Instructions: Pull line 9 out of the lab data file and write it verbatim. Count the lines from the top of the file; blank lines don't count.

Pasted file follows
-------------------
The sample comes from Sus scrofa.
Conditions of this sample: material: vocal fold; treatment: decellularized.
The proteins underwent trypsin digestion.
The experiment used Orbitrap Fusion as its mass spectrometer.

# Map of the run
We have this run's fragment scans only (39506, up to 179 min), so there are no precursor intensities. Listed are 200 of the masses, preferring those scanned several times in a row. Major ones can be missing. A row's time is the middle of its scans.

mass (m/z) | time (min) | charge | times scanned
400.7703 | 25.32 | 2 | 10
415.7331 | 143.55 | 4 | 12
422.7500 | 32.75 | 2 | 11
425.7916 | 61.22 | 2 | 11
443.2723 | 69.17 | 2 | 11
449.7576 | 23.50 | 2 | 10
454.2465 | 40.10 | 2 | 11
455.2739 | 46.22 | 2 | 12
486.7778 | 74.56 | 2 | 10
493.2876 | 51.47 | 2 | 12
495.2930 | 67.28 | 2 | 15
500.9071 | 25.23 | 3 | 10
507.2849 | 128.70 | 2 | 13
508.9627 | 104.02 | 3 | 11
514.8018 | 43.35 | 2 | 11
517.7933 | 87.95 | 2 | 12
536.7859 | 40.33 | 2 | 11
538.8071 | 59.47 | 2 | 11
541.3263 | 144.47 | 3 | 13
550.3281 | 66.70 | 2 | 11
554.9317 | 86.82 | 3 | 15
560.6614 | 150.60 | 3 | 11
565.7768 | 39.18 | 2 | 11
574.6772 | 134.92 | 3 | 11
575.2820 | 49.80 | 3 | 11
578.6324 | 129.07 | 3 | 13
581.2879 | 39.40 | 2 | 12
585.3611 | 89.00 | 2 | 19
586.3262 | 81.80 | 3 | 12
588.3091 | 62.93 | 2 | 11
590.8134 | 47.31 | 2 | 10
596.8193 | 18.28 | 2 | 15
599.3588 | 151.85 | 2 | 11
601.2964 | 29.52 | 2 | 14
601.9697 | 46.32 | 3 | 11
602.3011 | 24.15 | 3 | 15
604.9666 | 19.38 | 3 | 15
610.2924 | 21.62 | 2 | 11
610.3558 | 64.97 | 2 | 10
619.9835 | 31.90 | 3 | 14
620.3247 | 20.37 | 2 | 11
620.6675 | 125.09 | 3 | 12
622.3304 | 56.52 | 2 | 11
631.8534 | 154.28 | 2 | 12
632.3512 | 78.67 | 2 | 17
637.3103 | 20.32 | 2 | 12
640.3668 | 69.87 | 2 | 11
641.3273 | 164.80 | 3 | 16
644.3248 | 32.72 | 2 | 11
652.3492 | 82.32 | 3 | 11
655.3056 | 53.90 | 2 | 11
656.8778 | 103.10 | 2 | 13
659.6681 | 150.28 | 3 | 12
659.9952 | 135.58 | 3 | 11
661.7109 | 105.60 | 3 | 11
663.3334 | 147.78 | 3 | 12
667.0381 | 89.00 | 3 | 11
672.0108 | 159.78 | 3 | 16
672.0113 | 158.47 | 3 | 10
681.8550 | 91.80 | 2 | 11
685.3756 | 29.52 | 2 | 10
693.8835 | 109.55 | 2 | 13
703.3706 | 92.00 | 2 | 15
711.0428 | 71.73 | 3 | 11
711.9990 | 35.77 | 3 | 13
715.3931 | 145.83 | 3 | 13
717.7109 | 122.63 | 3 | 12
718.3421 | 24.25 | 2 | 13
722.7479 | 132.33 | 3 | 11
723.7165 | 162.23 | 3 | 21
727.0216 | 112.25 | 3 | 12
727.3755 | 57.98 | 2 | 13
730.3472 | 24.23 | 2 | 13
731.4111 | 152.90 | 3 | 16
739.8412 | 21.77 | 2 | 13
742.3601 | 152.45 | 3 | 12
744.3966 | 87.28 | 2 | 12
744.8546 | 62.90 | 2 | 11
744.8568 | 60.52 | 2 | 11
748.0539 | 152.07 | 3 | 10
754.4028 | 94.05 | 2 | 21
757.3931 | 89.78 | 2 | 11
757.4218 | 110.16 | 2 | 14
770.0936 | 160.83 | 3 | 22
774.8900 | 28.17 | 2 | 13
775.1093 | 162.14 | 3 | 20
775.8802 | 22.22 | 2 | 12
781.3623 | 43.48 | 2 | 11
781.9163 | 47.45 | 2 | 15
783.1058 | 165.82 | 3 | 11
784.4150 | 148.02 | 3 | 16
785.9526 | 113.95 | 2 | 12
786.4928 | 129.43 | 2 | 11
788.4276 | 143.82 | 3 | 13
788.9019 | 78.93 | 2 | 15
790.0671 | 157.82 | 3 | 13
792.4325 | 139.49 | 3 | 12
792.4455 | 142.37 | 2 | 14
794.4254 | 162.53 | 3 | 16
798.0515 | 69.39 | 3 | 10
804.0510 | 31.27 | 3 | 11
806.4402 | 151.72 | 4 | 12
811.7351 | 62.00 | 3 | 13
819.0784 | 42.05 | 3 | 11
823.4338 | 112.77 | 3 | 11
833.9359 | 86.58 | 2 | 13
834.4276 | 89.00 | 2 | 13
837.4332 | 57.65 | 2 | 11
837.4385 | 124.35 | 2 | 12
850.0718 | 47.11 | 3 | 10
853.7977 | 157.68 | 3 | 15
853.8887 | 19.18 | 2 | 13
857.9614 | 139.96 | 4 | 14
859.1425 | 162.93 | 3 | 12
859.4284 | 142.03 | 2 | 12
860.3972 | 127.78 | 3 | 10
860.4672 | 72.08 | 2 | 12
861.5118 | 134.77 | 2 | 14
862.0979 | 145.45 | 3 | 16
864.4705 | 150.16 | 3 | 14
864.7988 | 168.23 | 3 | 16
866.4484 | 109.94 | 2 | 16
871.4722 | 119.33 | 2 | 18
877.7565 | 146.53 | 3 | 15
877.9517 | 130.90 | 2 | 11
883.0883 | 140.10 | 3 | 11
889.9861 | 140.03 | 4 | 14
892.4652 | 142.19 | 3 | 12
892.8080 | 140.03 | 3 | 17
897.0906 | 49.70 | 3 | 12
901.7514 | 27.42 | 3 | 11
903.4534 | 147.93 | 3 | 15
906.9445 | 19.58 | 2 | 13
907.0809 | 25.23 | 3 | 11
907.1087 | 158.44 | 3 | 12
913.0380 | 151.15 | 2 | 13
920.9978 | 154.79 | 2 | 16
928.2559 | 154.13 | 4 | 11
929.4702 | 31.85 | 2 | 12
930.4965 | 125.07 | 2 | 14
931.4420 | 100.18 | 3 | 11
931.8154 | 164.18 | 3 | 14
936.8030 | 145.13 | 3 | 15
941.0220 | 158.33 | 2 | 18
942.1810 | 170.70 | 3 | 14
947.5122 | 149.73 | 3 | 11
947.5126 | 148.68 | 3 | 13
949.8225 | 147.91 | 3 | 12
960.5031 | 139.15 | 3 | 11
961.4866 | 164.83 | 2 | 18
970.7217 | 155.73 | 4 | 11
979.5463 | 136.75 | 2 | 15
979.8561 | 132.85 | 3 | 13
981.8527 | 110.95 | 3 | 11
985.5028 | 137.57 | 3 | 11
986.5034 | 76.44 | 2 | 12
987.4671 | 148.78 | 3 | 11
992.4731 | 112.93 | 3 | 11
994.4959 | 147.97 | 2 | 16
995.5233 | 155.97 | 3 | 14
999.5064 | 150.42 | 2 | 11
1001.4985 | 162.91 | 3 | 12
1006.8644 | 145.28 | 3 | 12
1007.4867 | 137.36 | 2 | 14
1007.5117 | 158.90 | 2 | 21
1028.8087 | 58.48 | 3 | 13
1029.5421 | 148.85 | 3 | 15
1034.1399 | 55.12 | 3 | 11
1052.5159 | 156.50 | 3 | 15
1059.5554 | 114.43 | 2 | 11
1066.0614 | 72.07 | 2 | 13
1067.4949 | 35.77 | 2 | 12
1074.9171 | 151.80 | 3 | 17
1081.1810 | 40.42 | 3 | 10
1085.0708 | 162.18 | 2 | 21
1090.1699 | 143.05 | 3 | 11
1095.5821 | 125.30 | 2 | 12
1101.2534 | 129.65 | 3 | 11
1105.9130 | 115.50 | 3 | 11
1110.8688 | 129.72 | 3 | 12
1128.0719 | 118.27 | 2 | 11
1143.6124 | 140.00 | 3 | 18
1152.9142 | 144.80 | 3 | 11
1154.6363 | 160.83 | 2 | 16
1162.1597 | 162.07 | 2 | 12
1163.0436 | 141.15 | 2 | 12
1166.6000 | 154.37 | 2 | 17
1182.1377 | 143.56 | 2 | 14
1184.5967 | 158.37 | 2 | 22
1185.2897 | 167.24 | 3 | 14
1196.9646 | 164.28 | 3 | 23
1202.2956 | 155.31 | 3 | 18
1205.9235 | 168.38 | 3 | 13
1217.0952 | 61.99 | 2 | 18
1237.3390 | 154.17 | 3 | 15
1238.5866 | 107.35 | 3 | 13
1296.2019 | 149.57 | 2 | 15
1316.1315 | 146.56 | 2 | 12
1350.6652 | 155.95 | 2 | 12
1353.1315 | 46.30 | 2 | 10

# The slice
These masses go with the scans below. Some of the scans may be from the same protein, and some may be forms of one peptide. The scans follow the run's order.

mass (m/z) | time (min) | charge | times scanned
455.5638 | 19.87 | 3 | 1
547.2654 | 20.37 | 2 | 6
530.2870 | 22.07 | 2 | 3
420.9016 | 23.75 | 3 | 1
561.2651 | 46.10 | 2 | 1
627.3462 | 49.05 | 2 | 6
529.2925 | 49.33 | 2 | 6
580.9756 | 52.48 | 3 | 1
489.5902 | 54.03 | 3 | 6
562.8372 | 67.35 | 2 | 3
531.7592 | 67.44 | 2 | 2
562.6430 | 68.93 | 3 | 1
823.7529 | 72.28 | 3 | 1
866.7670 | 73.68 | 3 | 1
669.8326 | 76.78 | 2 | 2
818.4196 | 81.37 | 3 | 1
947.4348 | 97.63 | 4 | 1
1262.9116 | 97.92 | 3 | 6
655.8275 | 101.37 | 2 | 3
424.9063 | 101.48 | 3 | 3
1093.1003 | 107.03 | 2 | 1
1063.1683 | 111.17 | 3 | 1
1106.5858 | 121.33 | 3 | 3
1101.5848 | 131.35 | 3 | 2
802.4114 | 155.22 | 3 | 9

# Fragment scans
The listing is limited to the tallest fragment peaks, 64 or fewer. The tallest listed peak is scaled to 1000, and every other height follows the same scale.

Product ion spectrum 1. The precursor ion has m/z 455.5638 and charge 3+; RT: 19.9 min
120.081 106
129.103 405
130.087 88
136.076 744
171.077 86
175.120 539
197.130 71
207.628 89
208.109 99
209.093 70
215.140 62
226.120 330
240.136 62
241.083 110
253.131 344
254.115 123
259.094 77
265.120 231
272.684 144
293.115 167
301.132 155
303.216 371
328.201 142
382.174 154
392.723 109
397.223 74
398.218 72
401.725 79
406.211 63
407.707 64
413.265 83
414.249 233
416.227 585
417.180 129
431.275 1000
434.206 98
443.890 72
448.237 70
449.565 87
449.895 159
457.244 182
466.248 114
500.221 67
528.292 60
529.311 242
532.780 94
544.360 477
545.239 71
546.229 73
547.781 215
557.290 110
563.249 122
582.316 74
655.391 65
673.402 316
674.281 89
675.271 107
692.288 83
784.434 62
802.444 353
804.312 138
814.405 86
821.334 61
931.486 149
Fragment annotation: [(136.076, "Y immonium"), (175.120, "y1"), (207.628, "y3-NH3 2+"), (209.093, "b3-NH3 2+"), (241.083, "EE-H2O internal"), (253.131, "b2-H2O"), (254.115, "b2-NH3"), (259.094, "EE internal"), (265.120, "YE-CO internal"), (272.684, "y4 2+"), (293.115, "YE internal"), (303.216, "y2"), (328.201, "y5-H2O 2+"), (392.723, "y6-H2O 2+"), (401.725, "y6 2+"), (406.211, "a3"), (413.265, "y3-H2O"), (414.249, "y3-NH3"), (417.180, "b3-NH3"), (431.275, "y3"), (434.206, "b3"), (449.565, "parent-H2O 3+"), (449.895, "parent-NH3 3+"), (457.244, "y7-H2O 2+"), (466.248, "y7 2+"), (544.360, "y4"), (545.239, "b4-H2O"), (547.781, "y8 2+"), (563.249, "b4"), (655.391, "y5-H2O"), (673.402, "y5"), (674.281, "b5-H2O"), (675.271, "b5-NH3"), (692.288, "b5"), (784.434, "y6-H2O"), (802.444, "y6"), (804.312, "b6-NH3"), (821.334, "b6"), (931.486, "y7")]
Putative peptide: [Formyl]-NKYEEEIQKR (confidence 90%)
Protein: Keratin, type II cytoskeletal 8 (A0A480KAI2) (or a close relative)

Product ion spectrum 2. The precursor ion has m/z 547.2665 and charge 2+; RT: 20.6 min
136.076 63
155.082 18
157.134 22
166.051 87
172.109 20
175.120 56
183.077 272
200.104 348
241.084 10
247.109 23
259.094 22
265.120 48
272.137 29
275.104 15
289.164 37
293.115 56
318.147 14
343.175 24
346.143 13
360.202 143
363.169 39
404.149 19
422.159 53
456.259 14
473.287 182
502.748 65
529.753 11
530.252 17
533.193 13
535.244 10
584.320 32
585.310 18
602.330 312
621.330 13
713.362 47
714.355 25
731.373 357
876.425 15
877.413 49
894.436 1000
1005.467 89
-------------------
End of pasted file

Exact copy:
415.7331 | 143.55 | 4 | 12